Images Courtesy of Trimble
Manhattan Software's programs allow facilities managers and building owners to manage portfolios of buildings and other real-estate assets.

Expanding its applications for spatial modeling past the construction phase of the building lifecycle, Trimble, Sunnyvale, Calif., announced August 19 that it will acquire London-based Manhattan Software, a maker of facilities-management and real-estate-management software. Trimble says will take a 100% stake of Manhattan Software and integrate it into its Trimble Buildings Group. The acquisition price was not disclosed.

Manhattan Software's offerings include its Integrated Workplace Management System, which allows for planning and management of real estate portfolios, and CenterStone Computer-Aided Facilities Management, a building-usage planning and management application for facilities managers.

Trimble sees benefits of expanding its offerings beyond design and construction. "From our current solutions footprint in the AEC world, we can leverage that deep information gained throughout those processes into the facility's ongoing operation through the footprint of Manhattan Software," said John Leet, Trimble Buildings marketing vice president.

"Trimble is very strong in the areas of planning, design and building. We think we can complete that lifecycle on the operational side," says Craig Gillespie, CEO of Manhattan Software. "The things people have been asking for are found in Trimble's technolgy: indoor positioning, building-information modeling, GIS, analytics."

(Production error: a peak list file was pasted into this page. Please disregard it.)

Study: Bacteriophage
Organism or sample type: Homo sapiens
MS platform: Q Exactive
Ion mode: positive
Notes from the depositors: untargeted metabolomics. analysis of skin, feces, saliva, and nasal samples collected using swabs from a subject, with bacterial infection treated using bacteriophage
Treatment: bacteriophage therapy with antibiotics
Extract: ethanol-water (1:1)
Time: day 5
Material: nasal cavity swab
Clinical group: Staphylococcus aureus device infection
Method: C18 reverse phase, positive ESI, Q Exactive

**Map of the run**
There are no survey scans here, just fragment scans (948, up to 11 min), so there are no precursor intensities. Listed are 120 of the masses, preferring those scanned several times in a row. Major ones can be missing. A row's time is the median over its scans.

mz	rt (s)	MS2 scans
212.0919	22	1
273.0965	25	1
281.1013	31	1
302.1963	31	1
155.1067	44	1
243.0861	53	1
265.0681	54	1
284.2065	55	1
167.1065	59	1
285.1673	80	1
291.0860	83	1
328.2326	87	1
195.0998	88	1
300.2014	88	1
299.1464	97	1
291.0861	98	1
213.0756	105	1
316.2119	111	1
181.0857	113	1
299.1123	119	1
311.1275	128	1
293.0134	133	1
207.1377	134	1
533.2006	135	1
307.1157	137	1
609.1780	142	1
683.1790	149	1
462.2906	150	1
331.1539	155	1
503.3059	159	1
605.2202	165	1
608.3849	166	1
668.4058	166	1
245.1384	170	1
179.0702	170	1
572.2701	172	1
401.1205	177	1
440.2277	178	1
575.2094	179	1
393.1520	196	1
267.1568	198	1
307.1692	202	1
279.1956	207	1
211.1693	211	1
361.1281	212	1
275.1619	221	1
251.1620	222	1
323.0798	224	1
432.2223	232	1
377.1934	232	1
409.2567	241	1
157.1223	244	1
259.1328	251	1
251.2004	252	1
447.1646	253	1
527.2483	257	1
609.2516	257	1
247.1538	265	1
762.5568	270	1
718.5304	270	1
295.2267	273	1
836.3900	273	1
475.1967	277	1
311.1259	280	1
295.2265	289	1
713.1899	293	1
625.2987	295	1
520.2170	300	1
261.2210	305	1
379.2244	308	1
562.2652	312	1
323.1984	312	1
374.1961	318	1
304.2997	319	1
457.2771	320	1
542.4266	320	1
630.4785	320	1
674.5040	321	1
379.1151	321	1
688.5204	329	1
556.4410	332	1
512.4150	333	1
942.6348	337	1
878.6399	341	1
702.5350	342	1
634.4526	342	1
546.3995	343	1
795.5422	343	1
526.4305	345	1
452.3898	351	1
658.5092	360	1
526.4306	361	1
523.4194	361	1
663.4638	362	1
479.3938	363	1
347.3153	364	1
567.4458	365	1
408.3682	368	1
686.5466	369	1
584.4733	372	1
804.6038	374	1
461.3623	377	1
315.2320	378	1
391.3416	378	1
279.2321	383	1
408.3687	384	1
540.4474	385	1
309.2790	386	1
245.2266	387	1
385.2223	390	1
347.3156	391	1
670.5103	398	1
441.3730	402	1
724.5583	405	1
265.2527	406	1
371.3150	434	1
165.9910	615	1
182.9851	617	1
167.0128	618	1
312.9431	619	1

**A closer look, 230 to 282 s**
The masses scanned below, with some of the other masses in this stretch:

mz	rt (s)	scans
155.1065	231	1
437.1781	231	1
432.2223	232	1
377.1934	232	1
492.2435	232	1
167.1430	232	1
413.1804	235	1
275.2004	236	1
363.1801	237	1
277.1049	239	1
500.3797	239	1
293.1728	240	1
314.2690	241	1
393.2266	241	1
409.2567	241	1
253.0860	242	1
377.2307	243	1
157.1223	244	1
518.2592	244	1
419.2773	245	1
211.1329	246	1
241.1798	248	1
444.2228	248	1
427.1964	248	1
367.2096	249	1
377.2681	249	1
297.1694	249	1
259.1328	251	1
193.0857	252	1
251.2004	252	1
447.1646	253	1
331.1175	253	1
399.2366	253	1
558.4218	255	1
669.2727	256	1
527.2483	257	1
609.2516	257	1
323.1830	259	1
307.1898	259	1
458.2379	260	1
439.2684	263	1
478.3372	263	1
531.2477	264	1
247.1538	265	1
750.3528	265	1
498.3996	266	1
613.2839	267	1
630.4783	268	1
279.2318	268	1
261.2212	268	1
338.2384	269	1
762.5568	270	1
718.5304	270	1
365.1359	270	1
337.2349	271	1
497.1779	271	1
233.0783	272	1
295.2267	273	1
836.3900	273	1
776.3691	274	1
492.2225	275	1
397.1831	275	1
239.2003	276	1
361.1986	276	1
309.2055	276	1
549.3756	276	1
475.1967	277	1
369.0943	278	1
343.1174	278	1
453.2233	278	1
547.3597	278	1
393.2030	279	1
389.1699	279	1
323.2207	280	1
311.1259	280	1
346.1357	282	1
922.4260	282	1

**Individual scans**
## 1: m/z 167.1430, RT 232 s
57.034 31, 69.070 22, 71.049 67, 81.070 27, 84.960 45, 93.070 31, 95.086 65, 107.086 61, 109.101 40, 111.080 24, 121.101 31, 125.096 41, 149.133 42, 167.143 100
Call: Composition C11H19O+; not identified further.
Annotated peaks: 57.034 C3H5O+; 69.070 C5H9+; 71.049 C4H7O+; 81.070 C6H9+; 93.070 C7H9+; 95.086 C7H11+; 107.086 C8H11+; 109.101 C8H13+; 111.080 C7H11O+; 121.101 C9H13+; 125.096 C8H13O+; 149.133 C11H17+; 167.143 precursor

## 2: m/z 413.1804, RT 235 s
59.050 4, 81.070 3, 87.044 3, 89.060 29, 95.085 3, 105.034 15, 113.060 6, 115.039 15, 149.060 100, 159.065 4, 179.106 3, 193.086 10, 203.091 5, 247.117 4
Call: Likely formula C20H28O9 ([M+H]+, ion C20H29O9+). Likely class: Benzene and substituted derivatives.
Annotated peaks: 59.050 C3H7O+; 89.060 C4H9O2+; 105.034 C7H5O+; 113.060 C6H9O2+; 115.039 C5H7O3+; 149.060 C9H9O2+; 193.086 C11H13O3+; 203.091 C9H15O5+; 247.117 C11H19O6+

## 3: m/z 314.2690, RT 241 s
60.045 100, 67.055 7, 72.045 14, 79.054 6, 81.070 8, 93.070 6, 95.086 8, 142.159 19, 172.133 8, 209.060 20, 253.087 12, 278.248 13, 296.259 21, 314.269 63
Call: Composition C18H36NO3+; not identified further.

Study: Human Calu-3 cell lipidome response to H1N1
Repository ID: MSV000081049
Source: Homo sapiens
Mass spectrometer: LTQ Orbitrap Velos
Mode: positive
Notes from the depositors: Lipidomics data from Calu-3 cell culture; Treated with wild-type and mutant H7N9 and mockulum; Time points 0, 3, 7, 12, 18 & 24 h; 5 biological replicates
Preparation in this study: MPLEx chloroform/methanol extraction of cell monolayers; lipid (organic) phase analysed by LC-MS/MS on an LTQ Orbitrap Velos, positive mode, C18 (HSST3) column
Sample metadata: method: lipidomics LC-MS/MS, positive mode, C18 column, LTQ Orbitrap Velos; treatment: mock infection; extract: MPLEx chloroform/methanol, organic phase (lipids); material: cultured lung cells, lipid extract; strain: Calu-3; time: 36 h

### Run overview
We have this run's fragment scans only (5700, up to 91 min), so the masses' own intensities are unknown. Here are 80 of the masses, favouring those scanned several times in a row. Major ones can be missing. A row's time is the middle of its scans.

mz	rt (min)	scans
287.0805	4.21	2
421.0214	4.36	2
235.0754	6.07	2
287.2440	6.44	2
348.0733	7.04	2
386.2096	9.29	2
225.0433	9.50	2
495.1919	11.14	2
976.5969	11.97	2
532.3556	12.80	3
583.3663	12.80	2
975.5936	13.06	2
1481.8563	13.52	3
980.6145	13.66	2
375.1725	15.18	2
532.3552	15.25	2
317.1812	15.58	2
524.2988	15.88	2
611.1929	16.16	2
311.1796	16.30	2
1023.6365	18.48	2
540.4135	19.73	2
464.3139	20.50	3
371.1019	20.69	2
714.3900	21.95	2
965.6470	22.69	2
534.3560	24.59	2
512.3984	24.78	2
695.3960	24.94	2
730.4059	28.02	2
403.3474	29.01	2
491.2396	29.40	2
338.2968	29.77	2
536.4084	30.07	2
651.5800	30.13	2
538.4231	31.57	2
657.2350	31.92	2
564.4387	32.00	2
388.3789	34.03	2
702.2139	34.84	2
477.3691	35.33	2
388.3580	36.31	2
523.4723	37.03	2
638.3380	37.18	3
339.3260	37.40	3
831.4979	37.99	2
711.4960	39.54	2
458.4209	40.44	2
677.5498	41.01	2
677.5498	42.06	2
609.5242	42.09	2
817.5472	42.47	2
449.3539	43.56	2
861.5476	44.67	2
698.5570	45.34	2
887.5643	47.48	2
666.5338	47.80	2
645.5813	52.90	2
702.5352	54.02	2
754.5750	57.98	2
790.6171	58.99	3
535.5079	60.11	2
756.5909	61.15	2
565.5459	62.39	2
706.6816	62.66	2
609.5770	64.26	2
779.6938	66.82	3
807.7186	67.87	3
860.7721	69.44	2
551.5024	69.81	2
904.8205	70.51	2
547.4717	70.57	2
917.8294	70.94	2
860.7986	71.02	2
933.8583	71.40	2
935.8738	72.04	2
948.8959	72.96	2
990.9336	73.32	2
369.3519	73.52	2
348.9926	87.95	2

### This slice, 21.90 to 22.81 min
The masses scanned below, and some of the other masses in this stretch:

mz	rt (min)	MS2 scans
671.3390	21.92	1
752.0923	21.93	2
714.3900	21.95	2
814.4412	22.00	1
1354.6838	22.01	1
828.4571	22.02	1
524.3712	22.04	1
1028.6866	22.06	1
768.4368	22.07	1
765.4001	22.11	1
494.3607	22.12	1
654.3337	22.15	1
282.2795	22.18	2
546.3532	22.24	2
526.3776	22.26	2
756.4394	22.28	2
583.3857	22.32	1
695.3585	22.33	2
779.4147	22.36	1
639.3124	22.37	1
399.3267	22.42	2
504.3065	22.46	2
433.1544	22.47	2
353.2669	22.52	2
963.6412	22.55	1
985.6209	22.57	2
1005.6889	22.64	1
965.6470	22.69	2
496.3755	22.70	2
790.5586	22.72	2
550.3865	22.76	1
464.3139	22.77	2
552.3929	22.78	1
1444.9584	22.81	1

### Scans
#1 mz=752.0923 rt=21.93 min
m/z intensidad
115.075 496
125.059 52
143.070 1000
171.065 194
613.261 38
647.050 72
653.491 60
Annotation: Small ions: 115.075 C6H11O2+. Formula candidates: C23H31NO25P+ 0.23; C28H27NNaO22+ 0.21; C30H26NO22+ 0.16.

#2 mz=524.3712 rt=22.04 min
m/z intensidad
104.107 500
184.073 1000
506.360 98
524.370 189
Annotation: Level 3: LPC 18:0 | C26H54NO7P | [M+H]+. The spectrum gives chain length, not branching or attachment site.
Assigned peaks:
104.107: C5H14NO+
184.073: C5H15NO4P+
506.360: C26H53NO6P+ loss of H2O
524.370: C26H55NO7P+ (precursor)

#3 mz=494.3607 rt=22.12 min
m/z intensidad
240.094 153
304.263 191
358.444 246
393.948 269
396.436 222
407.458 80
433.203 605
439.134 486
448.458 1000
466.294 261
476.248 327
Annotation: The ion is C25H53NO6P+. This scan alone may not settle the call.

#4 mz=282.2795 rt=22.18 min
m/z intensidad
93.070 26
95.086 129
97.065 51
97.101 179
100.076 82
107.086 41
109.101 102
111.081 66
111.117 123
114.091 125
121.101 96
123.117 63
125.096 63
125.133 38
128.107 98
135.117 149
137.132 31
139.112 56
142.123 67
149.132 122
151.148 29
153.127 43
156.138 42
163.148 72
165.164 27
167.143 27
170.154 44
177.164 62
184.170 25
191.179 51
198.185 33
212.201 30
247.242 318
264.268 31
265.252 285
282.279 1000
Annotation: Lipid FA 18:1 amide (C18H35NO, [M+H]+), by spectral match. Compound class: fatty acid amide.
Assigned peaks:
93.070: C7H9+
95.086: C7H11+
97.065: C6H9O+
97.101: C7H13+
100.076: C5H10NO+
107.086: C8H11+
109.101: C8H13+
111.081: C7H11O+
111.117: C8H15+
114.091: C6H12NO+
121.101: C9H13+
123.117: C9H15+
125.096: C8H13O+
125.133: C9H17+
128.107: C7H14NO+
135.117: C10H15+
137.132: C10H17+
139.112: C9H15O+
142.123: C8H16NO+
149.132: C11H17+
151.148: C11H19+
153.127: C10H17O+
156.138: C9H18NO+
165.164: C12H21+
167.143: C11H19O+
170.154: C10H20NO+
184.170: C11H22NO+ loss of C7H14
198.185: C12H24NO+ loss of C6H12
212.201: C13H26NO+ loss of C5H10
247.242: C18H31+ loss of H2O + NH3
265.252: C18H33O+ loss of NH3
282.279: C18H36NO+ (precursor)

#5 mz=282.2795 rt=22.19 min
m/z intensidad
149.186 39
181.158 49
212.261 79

The acquisition of Manhattan Software is in line with other Trimble acquisitions in recent years, including SketchUp and Tekla, says Trimble's Leet. "[Those acquisitions] were in the construction phase. Manhattan represents the cornerstone of our expansion into the building, owner, operator space … the cornerstone of our ability to extend the data into the ongoing operation of facilities and buildings."

While Trimble has not specified how Manhattan Software's offerings will be integrated into its existing design and construction platforms, initial efforts may focus on the handover process to owners and operators, says Geene Alhady, general manger of Trimble Building's owner/occupier division. "We see growth for spatial tech in building interiors, and how those interior spaces defined in 3D can be mined and those valuable data sets can be driven by BIM-type technology. The result will be a greater value for buildings and other assets."

While Trimble representatives would not say how the company's design and construction software may change to reflect the new offerings, Leet did add that Trimble would be reevaluating their existing products to see how their data may benefit real estate and facilities management customers. "I think the real estate and facilities management industry will evolve and be able to package and leverage that information," he says.

"I believe that Trimble is quite unique in our strategy here," says Alhady. "We're combining the technology in this market, and we believe we are quite innovative in this area, as we are addressing new challenges in the market."